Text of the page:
In late April, U.S. intelligence services concluded that sarin gas -- a chemical weapon estimated to be 500 times more powerful than cyanide -- had been used in Syria’s ongoing civil war. The White House, which had previously hinted that the Assad regime’s use of chemical weapons would be a trigger for intervention, has been quick to emphasize that it is not yet sure whether that trigger has been pulled. “I’ve got to make sure I’ve got the facts,” U.S. President Barack Obama said in a speech at the end of the month, adding that the United States needs clearer evidence of how the chemical weapons were used and who exactly used them.

That is a tall order. Gathering hard evidence in such a closed country is an inherently difficult task; those who think otherwise should remember the faulty intelligence estimates indicating that Saddam Hussein had amassed extensive stores of weapons of mass destruction in Iraq. That misinformation launched a costly, tremendously controversial, and internationally divisive war -- a cautionary tale for those now responsible for compiling intelligence in Syria. 

If the Obama administration is serious in its quest to accumulate corroborating facts about Syrian President Bashar al-Assad’s use of chemical weapons, it should start from an understanding of what will not happen. There will be no full-fledged, transparent, and open investigation with the cooperation of the Syrian government. That seems like it would go without saying, yet in a letter to Congress, the White House expressed its preference to have a “comprehensive United Nations investigation” on the matter. Not only has Assad refused to allow UN inspectors into the country, his government’s own messaging has been consistently opaque, even contradictory: On April 25, the Syrian information minister announced that his country does not have such weapons, only to add that the army would not use them, “assuming the existence of such a weapon in the first place.”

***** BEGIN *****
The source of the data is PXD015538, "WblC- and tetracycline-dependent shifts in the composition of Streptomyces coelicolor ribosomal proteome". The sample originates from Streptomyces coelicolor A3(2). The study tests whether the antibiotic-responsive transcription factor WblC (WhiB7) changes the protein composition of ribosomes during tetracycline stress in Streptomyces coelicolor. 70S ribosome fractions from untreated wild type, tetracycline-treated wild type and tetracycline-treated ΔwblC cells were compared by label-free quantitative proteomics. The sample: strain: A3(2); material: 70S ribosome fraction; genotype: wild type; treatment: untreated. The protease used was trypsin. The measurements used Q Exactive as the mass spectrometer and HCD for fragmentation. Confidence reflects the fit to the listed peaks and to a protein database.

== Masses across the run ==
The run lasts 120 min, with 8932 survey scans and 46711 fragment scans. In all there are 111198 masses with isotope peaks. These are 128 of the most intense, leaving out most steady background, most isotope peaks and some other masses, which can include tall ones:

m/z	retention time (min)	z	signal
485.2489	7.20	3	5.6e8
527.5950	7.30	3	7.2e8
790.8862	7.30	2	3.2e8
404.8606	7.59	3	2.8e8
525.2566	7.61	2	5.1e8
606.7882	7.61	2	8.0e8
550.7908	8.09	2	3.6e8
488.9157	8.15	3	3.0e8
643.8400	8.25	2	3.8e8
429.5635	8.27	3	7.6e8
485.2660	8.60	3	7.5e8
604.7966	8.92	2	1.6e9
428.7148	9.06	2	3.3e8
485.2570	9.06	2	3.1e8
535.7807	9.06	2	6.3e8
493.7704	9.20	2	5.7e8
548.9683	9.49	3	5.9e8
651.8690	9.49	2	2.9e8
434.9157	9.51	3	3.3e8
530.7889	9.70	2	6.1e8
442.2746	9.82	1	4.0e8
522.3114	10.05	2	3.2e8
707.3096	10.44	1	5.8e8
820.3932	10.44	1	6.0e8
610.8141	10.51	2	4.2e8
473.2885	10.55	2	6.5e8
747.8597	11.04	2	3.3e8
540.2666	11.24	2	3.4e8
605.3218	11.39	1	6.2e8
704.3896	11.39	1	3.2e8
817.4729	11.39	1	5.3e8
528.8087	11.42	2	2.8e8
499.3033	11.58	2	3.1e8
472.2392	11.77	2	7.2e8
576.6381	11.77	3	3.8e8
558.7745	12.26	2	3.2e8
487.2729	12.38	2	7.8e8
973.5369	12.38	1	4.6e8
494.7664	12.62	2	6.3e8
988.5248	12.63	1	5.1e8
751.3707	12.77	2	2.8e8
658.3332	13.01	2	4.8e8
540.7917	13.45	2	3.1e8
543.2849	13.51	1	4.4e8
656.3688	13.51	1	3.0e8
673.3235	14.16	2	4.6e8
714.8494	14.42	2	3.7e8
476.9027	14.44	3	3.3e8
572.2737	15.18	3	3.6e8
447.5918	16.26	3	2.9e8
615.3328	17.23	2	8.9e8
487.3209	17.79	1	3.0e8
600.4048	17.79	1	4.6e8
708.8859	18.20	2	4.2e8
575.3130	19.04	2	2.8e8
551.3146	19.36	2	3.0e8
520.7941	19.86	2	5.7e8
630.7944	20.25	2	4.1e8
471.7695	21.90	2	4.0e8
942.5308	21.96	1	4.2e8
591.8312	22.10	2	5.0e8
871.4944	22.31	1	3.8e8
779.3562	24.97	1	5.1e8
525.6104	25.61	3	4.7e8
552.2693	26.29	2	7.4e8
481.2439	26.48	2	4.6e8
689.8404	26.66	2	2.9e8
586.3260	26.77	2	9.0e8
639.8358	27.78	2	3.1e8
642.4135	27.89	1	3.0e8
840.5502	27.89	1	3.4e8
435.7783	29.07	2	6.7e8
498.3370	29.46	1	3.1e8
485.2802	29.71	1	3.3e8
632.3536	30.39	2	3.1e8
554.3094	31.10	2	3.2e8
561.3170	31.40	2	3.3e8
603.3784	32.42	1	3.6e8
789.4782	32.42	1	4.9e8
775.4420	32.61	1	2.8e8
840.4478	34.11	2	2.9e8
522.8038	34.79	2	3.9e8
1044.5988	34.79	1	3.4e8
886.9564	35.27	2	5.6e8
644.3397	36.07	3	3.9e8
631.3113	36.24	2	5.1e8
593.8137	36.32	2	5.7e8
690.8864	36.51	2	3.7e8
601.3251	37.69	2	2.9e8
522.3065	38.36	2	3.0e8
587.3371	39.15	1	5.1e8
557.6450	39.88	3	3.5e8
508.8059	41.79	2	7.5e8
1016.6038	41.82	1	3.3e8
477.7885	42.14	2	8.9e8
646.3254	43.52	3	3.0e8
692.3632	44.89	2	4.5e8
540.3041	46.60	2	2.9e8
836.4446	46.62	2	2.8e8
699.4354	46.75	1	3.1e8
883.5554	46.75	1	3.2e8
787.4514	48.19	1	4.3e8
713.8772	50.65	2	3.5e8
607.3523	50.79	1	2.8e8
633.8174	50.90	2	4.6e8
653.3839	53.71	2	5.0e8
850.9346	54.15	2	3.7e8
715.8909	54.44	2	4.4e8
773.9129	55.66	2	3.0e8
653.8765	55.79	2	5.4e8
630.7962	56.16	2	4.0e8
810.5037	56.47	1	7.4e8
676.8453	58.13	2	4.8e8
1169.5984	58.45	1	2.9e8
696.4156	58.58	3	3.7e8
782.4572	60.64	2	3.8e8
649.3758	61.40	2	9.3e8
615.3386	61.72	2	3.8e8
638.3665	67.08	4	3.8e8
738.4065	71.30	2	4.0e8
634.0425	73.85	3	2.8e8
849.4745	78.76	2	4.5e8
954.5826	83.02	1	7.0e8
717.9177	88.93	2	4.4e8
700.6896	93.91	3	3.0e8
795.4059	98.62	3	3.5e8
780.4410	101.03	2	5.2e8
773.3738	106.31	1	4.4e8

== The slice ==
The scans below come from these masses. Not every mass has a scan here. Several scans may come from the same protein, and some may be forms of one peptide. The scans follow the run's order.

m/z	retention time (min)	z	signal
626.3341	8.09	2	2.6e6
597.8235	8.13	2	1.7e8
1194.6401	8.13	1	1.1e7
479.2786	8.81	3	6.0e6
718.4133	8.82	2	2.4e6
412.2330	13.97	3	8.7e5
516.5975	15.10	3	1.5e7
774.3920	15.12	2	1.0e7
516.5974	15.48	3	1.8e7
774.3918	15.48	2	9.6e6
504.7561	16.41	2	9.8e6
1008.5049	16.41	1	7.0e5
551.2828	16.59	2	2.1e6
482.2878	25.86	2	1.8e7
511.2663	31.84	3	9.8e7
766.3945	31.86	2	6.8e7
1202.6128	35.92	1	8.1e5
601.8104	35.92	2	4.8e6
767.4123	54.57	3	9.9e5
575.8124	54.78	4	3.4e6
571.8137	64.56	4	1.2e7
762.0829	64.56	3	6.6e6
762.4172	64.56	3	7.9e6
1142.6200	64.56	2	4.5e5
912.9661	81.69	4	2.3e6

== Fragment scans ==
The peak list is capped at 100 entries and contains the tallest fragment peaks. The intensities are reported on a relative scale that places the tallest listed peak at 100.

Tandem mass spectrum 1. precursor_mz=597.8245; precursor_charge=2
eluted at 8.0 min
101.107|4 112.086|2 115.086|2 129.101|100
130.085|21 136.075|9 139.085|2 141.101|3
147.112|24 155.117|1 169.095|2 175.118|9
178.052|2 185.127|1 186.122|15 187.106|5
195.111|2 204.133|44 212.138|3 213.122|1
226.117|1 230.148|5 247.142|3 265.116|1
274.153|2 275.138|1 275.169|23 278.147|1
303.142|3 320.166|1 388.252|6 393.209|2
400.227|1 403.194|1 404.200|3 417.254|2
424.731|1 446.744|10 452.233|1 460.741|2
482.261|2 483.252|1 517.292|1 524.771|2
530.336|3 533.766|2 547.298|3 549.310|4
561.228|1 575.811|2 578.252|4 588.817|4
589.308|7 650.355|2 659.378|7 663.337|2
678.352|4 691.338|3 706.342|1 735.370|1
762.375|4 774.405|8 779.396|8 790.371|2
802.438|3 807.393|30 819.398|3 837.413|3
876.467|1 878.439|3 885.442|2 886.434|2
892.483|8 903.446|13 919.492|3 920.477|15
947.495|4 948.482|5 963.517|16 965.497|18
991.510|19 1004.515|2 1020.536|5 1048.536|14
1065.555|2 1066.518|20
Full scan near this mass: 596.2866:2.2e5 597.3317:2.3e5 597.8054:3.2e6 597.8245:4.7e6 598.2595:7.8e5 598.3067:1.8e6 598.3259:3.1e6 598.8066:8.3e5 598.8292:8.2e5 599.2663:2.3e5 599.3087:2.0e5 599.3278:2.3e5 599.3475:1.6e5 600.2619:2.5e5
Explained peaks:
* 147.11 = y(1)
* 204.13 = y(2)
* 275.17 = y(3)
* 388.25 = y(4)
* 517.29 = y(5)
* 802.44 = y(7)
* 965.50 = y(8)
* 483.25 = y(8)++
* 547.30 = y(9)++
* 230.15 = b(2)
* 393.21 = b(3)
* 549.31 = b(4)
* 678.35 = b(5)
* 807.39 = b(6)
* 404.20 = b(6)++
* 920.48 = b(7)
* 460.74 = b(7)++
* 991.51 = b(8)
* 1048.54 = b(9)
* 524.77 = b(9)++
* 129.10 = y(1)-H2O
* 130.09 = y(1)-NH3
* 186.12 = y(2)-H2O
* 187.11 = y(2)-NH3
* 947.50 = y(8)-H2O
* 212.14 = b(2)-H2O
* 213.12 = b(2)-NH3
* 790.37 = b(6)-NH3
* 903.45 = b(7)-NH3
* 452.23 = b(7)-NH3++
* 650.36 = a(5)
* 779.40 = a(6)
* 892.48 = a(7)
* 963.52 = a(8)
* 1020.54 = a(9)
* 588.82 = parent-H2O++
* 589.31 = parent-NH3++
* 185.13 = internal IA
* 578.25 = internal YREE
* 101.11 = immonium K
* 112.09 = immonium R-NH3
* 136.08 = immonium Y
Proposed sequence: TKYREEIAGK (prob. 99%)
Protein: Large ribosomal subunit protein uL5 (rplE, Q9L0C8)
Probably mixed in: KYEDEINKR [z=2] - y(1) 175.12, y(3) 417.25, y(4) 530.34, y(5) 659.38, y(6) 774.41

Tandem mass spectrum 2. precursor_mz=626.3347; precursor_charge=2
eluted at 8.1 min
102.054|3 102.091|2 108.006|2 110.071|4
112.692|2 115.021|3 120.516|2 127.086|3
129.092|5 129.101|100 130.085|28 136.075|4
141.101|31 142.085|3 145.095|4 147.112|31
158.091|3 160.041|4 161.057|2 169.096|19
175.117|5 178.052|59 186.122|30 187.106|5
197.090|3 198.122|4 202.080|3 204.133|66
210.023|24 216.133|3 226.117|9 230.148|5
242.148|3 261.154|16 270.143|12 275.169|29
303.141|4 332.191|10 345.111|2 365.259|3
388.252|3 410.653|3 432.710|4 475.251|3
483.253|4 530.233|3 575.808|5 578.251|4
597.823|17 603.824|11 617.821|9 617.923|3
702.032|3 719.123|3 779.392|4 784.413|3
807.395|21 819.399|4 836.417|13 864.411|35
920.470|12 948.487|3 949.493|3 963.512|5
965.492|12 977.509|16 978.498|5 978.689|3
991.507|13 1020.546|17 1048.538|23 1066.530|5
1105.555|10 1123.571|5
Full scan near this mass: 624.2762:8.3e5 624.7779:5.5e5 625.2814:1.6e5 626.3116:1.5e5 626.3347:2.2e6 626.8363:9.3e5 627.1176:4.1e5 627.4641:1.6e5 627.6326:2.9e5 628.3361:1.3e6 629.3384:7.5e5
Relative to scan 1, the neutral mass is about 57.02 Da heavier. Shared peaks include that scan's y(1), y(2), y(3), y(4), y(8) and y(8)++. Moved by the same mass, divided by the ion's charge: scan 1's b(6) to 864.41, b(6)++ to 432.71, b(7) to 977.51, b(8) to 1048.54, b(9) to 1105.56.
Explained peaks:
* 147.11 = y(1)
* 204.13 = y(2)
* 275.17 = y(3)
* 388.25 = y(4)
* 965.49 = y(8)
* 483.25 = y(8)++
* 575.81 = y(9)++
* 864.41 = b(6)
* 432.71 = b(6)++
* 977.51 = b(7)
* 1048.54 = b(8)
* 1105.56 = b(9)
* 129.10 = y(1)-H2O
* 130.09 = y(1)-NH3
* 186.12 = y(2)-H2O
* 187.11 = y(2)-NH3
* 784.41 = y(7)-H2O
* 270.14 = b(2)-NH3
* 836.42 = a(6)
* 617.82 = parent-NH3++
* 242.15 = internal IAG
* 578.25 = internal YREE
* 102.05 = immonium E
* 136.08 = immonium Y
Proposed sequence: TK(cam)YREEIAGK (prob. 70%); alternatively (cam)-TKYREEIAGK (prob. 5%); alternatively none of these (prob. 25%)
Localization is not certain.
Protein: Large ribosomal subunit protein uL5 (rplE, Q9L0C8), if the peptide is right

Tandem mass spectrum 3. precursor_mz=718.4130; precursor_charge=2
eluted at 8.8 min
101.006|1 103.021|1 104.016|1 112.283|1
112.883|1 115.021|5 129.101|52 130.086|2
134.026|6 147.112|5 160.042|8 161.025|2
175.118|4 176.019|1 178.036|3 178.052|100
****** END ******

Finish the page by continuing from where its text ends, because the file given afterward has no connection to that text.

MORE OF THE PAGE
Ultimately, intelligence gathering in Syria will be a piecemeal process. Washington will have to combine different kinds of evidence from its various intelligence bodies (including the Central Intelligence Agency, Defense Intelligence Agency, National Security Agency, and others) with the intelligence agencies of its allies active in the region -- most notably, Britain, France, and Israel.

Signals intelligence -- that is, intercepted communications and satellite imagery -- will inevitably play a big role. Intelligence agencies should focus on intercepting radio and digital communications between military units suspected of handling the chemical weapons; if those units are aware of the movement or deployment of chemical arms, it is likely that they will eventually discuss the matter. These agencies should also sift through satellite images to see whether there is any visual evidence of the movement of chemical weapons. Yet even this would fall well short of the legally watertight evidence that the Obama administration has suggested it is looking for.

That is why human intelligence -- that is, intelligence gathered through direct contact with people -- will be pivotal as well. Of course, the highest order human intelligence will be difficult to collect; infiltrating a foreign organization (such as the Syrian government or military) on short notice is nearly impossible. But infiltration is not the only way to get things done. Agents already on the ground, which the United States is reported to have, could procure samples of human tissue from chemical weapons victims, or soil samples that might verify the use of chemical weapons. (Indeed, it has been reported that British intelligence services have already secured such evidence.) Those same agents could also collect testimony from doctors and medical staff who may have treated casualties of chemical attacks.